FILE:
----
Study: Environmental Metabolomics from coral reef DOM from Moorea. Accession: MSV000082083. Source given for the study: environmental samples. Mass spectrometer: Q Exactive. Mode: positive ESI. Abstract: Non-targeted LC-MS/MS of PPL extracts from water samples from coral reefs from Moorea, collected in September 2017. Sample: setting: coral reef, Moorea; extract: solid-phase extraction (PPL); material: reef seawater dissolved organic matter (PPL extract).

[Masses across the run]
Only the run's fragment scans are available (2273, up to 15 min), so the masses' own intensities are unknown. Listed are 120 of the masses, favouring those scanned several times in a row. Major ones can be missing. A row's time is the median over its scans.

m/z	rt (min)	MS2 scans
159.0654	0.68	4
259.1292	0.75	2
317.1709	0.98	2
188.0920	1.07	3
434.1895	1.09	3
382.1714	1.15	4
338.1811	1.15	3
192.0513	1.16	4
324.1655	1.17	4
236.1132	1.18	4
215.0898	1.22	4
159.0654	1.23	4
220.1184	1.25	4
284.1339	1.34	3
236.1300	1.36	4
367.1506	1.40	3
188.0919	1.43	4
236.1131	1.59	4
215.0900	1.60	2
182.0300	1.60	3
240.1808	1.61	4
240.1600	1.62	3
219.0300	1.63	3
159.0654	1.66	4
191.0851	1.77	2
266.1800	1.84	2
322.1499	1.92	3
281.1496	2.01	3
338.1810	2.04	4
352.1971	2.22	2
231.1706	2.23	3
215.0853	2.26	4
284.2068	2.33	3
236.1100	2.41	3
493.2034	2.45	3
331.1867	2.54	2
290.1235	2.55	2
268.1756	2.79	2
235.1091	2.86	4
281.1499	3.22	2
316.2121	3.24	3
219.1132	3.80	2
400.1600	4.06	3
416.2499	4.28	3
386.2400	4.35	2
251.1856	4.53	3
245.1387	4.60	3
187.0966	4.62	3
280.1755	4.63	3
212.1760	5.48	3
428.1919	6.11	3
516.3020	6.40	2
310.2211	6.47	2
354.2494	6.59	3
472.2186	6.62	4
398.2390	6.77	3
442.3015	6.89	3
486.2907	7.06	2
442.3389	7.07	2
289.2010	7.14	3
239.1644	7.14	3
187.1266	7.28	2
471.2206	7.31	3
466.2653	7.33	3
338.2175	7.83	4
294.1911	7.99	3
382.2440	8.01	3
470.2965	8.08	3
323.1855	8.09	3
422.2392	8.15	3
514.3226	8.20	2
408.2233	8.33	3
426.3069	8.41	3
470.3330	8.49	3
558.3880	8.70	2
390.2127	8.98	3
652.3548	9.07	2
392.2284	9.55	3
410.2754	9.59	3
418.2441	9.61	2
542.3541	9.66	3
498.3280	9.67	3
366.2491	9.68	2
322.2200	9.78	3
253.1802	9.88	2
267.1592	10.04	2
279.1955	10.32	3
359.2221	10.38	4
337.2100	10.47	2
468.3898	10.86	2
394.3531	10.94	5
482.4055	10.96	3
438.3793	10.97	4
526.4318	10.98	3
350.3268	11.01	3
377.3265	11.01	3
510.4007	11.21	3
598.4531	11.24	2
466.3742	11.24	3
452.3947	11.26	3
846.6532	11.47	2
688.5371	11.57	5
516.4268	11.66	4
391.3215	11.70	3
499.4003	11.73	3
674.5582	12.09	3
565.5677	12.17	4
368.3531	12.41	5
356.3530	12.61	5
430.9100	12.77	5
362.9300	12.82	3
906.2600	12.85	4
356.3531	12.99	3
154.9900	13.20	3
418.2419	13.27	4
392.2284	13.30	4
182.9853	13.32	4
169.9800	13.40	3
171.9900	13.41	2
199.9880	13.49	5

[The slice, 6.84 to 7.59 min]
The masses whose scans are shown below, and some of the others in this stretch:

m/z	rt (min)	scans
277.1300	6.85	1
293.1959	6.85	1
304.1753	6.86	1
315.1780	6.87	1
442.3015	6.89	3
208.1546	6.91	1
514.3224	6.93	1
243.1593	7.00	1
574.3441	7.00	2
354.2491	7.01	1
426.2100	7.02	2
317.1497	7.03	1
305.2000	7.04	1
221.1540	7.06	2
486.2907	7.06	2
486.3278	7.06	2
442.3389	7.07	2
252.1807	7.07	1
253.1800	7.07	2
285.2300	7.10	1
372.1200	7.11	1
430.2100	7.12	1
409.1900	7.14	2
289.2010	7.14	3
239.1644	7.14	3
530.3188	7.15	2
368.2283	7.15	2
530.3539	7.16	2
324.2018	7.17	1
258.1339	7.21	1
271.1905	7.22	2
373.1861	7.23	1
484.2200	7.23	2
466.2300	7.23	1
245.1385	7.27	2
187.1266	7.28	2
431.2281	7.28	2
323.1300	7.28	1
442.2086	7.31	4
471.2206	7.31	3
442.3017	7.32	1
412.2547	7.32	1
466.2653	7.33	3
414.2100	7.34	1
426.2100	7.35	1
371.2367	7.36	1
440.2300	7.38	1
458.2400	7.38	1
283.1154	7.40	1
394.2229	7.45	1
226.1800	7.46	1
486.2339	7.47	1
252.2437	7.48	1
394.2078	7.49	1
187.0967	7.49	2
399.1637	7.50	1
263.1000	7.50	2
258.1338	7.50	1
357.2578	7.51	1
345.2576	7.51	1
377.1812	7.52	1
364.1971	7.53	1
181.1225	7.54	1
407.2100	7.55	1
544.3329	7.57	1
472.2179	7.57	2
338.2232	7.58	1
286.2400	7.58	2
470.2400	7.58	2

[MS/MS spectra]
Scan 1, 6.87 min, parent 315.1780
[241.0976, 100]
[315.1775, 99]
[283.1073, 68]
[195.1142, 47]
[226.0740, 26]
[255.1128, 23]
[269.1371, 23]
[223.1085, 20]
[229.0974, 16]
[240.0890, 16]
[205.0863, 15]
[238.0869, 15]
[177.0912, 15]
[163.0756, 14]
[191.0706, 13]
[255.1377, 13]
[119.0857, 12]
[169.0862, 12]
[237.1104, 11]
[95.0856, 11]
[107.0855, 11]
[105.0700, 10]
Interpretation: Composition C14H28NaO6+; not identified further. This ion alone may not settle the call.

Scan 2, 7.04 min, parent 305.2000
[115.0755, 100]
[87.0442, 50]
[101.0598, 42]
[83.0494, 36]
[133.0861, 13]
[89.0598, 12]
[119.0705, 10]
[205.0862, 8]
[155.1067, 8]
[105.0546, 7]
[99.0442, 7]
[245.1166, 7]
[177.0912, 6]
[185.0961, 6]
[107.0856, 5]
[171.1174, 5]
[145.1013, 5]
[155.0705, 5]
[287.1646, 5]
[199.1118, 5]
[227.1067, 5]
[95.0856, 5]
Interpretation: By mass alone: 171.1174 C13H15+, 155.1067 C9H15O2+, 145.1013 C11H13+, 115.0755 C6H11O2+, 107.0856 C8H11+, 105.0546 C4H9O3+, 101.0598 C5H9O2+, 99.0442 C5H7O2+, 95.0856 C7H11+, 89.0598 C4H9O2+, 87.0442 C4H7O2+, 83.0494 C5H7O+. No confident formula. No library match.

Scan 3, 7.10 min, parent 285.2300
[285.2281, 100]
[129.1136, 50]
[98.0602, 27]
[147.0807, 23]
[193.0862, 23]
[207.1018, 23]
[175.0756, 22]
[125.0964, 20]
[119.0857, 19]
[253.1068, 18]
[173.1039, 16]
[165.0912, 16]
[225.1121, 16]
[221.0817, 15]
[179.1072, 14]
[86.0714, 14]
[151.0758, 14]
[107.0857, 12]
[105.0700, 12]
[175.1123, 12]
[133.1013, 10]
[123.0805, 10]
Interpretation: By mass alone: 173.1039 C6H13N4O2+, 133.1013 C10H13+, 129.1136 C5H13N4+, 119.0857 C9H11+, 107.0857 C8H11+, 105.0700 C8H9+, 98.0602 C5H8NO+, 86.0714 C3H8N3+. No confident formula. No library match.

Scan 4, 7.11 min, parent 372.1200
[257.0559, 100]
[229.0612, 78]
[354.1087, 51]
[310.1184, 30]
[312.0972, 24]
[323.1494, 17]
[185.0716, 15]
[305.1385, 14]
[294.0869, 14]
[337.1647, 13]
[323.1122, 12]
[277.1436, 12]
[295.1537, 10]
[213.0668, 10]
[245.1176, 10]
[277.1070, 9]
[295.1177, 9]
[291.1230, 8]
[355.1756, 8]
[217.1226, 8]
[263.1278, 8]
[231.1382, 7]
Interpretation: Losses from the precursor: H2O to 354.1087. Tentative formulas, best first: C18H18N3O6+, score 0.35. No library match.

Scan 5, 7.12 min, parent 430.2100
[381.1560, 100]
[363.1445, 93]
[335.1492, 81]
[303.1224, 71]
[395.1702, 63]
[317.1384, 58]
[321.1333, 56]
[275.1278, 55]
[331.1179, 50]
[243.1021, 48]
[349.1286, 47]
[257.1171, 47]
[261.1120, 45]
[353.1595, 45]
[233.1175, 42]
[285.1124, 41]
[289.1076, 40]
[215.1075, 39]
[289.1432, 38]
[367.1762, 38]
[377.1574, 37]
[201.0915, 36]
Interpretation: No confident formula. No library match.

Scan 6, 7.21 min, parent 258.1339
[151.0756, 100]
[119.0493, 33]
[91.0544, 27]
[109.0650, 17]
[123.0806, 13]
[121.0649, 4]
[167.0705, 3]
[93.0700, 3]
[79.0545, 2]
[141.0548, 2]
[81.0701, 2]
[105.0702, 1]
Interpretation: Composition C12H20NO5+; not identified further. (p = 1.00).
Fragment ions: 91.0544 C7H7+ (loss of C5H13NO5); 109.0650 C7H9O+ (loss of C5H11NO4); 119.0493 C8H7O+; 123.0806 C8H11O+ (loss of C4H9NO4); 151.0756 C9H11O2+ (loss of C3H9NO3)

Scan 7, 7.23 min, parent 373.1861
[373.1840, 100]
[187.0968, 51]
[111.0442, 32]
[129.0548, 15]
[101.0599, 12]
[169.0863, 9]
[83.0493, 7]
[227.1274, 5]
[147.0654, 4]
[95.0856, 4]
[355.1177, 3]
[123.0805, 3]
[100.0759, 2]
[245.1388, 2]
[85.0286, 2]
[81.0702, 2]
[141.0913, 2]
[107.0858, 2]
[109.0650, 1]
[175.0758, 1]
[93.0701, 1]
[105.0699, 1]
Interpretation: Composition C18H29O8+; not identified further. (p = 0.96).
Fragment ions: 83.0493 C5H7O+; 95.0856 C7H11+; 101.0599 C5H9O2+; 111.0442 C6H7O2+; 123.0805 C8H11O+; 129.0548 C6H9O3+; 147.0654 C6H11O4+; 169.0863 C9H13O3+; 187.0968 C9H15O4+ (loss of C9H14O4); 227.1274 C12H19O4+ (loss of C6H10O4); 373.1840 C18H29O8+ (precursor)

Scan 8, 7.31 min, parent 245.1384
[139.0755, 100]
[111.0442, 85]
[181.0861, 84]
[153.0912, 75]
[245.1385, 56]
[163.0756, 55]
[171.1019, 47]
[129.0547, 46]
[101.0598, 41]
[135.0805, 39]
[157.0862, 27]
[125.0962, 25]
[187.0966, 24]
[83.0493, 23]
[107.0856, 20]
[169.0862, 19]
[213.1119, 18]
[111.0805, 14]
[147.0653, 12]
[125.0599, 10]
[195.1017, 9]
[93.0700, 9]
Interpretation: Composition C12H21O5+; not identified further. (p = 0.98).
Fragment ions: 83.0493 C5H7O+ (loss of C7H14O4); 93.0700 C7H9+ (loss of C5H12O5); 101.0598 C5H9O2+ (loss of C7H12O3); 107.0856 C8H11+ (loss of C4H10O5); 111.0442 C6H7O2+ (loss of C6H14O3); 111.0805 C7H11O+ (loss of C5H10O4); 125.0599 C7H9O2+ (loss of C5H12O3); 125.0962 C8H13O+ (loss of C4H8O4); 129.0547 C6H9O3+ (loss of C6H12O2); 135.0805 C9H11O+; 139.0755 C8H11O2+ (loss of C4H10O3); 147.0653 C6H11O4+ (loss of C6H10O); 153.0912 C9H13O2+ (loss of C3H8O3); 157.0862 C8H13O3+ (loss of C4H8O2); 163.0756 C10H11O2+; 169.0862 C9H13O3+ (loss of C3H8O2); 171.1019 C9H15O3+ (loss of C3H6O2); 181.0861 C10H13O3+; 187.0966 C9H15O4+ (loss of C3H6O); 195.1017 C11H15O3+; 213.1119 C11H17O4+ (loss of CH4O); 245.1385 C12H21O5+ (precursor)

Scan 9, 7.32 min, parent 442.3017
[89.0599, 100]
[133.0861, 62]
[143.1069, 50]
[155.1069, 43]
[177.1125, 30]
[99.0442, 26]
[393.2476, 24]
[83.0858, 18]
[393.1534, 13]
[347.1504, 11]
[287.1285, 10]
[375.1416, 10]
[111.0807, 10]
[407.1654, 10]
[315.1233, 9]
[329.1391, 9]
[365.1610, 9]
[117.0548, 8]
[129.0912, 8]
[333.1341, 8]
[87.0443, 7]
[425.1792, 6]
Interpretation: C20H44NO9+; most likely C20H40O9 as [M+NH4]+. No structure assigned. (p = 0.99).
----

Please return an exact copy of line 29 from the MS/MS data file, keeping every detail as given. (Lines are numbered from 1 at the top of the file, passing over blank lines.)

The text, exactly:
191.0851	1.77	2